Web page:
What would you do if the power went out across the country and didn’t come back on? For the first day, you might actually enjoy the downtime. Many of us would be unable to do business without lights, computers, and other electrical equipment. The silence might just be a welcomed mini-vacation.
But if the blackout stretched past an afternoon, things would start to get inconvenient. We would start to worry about the food in the refrigerator, if we’d be able to fill up gas tanks, and not being able to withdraw cash or use ATMs. After a few days of a country-wide blackout, for some, things would get dire. Would you and your family be able to comfortably survive?
American Blackout imagines a scenario just like this where a cyber-attack has darkened the entire United States. This not-so-far-fetched possibility is told in a fictionalized “real-time” over the course of 10 days by those who kept filming on cameras and phones. You may be surprised by how quickly our society could unravel when it becomes powerless. Some would fare better than others, but it would completely depend on their level of preparation and how they handled the crisis. Would you be prepared?
The American Red Cross, which knows a great deal about handling a multitude of disasters, has some important suggestions. If the power looks like it is not going to pop back on soon, the first thing you’ll want to consider is protecting your food supplies. Here are some things The Red Cross suggests you do:
- Keep refrigerator and freezer doors closed as much as possible. First use perishable food from the refrigerator. An unopened refrigerator will keep foods cold for about 4 hours.
- Then use food from the freezer. A full freezer will keep the temperature for about 48 hours (24 hours if it is half full) if the door remains closed.
- Use your non-perishable foods and staples after using food from the refrigerator and freezer.
- If it looks like the power outage will continue beyond a day, prepare a cooler with ice for your freezer items.
- Keep food in a dry, cool spot and keep it covered at all times.
You will also want to give some thought to electrical surges and protecting your equipment during the outage. Turn off and unplug all unnecessary electrical equipment, including sensitive electronics. Turn off or disconnect any appliances (like stoves), equipment or electronics you were using when the power went out. The best way to gauge when the power has returned is to leave one light plugged in and turned on.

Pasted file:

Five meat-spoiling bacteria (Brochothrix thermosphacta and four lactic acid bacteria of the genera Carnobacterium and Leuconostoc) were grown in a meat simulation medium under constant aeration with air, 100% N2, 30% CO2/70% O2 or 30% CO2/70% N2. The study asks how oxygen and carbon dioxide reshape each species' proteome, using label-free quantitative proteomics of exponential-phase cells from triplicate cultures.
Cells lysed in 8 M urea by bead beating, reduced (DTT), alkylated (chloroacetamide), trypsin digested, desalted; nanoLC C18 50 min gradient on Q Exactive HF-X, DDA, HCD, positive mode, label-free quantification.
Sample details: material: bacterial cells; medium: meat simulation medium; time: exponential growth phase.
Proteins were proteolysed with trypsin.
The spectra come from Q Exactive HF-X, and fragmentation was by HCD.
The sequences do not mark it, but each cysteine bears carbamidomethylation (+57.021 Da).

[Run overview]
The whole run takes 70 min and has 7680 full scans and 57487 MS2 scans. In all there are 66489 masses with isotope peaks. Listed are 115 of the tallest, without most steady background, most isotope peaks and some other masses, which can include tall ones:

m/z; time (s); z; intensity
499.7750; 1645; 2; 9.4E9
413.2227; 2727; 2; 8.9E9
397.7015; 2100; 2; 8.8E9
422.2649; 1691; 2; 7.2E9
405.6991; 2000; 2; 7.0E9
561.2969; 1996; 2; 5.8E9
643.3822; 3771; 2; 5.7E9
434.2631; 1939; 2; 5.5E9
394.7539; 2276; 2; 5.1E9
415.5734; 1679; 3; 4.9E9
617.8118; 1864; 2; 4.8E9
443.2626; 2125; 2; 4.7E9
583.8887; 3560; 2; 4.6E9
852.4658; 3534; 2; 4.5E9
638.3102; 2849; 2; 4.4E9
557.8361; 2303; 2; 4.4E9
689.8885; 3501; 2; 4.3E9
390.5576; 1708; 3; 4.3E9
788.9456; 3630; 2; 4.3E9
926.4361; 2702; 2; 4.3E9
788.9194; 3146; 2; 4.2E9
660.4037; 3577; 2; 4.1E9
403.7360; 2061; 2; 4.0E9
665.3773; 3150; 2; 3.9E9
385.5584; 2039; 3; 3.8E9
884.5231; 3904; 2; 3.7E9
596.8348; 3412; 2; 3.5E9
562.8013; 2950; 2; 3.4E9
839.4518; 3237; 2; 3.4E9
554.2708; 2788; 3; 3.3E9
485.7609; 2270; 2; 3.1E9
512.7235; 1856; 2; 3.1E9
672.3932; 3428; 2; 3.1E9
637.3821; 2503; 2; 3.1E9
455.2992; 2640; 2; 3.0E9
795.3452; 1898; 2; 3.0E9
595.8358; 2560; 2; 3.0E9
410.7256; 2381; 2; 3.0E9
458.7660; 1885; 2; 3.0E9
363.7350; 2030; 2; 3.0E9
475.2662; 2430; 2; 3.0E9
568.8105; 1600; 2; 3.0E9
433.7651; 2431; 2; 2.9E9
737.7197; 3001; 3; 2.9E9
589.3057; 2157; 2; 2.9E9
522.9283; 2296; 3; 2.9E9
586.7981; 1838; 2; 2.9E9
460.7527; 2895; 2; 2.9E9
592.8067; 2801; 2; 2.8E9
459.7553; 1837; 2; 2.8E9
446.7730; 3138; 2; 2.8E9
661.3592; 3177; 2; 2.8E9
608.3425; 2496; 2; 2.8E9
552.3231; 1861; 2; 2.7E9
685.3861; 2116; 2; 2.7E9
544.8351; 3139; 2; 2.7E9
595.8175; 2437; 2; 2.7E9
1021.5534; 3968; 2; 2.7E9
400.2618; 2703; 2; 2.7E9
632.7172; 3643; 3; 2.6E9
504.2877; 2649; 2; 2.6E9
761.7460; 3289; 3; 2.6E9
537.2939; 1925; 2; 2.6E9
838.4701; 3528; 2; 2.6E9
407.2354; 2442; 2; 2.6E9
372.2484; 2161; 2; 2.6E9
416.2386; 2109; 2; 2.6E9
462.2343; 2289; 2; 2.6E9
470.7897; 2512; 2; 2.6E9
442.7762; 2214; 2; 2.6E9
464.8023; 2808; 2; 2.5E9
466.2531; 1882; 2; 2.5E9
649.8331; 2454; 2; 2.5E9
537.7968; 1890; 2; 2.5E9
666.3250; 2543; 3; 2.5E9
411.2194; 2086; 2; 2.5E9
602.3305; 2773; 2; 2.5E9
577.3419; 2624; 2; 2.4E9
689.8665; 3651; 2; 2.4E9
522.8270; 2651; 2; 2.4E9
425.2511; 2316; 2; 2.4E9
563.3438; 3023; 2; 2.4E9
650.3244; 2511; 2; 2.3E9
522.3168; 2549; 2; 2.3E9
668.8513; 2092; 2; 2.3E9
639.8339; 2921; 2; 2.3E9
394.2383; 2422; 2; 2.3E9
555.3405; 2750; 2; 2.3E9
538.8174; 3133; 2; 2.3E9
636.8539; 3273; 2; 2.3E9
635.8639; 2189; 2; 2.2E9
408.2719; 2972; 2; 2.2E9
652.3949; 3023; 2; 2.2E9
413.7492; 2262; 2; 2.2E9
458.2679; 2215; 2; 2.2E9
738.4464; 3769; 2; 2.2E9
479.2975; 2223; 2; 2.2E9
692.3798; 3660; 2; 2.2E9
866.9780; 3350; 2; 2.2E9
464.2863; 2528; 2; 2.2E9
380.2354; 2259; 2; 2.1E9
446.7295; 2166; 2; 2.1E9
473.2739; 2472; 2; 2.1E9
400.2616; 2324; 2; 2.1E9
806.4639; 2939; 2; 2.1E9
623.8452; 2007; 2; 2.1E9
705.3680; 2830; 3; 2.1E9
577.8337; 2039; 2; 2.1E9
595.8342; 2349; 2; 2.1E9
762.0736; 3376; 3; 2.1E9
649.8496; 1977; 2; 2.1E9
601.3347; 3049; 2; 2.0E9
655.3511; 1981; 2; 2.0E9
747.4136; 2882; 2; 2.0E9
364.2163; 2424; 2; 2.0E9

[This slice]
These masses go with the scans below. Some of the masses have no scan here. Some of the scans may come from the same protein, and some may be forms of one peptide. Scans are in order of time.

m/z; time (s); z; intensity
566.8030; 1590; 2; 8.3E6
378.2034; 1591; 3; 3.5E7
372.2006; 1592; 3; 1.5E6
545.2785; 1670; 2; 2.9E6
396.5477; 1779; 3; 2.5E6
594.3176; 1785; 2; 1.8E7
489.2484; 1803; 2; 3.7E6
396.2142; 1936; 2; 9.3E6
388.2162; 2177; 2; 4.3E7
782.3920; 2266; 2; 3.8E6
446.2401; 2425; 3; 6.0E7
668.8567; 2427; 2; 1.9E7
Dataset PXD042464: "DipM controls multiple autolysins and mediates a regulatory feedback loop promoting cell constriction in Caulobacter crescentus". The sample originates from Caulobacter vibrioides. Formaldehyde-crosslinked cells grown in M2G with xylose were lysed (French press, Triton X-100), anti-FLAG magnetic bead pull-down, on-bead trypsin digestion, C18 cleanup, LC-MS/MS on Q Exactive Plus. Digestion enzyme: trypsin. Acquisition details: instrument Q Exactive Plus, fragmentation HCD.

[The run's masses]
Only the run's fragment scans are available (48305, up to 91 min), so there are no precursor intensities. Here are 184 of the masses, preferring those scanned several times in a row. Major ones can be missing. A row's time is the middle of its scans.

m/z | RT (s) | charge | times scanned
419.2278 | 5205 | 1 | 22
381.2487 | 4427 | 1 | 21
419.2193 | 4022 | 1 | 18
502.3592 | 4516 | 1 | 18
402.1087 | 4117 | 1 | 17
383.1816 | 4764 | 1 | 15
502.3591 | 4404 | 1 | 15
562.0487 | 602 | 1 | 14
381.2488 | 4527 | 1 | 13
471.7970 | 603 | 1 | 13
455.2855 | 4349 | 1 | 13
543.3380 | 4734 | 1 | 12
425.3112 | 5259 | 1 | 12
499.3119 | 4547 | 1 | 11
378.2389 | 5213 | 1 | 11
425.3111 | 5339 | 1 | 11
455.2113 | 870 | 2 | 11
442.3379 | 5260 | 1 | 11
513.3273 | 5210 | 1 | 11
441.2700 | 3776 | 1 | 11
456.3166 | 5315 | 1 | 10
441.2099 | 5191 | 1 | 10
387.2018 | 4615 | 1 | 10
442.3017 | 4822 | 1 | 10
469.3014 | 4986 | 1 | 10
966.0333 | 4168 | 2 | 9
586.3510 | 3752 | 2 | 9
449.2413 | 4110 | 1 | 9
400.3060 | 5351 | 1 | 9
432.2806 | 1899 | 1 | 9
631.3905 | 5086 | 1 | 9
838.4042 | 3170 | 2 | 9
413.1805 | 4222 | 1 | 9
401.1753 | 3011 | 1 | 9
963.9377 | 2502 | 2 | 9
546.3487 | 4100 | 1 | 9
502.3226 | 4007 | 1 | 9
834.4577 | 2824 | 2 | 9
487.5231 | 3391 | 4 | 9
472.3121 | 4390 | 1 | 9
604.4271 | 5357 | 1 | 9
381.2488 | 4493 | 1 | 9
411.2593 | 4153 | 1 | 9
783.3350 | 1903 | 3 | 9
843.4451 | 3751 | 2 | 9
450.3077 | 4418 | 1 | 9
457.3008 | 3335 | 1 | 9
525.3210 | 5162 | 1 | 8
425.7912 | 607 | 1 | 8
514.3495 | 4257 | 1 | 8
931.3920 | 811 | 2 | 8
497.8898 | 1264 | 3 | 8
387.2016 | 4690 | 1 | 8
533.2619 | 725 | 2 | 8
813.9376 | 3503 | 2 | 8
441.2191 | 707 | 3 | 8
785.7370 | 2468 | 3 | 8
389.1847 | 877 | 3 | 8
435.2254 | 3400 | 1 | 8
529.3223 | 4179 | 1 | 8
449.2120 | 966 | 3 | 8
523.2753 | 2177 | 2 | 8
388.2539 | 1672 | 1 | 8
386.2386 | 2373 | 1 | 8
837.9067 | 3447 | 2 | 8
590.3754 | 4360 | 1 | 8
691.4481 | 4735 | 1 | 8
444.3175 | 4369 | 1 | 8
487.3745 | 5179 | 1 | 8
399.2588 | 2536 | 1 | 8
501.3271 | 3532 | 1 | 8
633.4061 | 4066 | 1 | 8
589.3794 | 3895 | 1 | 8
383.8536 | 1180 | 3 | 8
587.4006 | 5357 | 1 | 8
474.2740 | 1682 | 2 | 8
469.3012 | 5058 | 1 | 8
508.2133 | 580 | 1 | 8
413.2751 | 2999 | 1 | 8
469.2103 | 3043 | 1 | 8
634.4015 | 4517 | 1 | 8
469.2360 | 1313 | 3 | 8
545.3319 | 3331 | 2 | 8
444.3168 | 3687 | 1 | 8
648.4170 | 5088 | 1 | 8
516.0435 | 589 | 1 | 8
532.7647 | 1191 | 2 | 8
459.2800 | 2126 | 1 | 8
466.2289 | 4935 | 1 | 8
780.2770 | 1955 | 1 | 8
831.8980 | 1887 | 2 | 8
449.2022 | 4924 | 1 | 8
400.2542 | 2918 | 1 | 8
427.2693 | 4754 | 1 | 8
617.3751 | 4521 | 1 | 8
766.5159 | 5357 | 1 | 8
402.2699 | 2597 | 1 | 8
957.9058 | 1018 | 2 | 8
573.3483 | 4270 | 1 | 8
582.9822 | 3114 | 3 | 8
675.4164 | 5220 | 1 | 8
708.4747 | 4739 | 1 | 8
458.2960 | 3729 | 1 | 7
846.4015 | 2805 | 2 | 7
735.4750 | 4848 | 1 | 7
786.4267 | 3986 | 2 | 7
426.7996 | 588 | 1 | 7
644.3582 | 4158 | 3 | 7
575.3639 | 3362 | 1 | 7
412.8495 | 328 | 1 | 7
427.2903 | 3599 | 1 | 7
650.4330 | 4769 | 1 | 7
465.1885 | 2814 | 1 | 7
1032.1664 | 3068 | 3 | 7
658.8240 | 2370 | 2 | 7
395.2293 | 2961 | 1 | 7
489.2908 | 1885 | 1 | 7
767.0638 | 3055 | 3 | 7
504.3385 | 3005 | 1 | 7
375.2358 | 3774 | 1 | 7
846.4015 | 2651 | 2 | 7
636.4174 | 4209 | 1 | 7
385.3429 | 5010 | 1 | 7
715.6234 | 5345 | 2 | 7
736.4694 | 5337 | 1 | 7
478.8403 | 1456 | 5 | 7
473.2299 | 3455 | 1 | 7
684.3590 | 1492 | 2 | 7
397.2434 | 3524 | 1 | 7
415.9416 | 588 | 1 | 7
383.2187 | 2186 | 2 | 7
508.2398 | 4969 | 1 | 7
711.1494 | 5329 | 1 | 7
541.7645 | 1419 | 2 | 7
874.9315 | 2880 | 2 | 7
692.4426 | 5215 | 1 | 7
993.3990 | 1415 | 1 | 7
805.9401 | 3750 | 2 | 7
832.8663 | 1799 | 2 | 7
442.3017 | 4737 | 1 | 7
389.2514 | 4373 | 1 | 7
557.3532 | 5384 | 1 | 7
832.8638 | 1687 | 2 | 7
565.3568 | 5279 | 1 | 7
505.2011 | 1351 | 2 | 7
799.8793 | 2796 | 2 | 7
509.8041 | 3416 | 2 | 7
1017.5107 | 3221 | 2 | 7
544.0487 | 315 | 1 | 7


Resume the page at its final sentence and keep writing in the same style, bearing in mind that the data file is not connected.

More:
If the power stays out for a long period of time The Red Cross suggests staying close to home. Eliminate all of your unnecessary travel, especially by car. Traffic lights will be out and roads will be congested. If you are fortunate enough to have a generator and the fuel to run it, make sure you are savvy to generator safety. Generators produce carbon monoxide and if used in an enclosed area, animals and people in the room could die of carbon monoxide poisoning.
If you are someone who is lucky enough to live in a place where the power never goes out for an extended period of time, you also may not realize that it is a bad idea to use outdoor grills and stoves inside. Devices that use gasoline, propane, natural gas or burning charcoal-burning for heat and cooking, also produce carbon monoxide. The Red Cross also suggests that you locate any such unit away from doors, windows and vents that could allow carbon monoxide to come indoors.
If you are using these tips, the first few days of the power outage should be smooth sailing. However, what will you do a week later the entire country is still off the power grid? Things could start to get difficult and dangerous for everyone. Check out The Red Cross website for more ideas on disaster preparedness.
Watch American Blackout on Sunday October 27 at 9PM et/pt and decide for yourself if you would survive in the dark.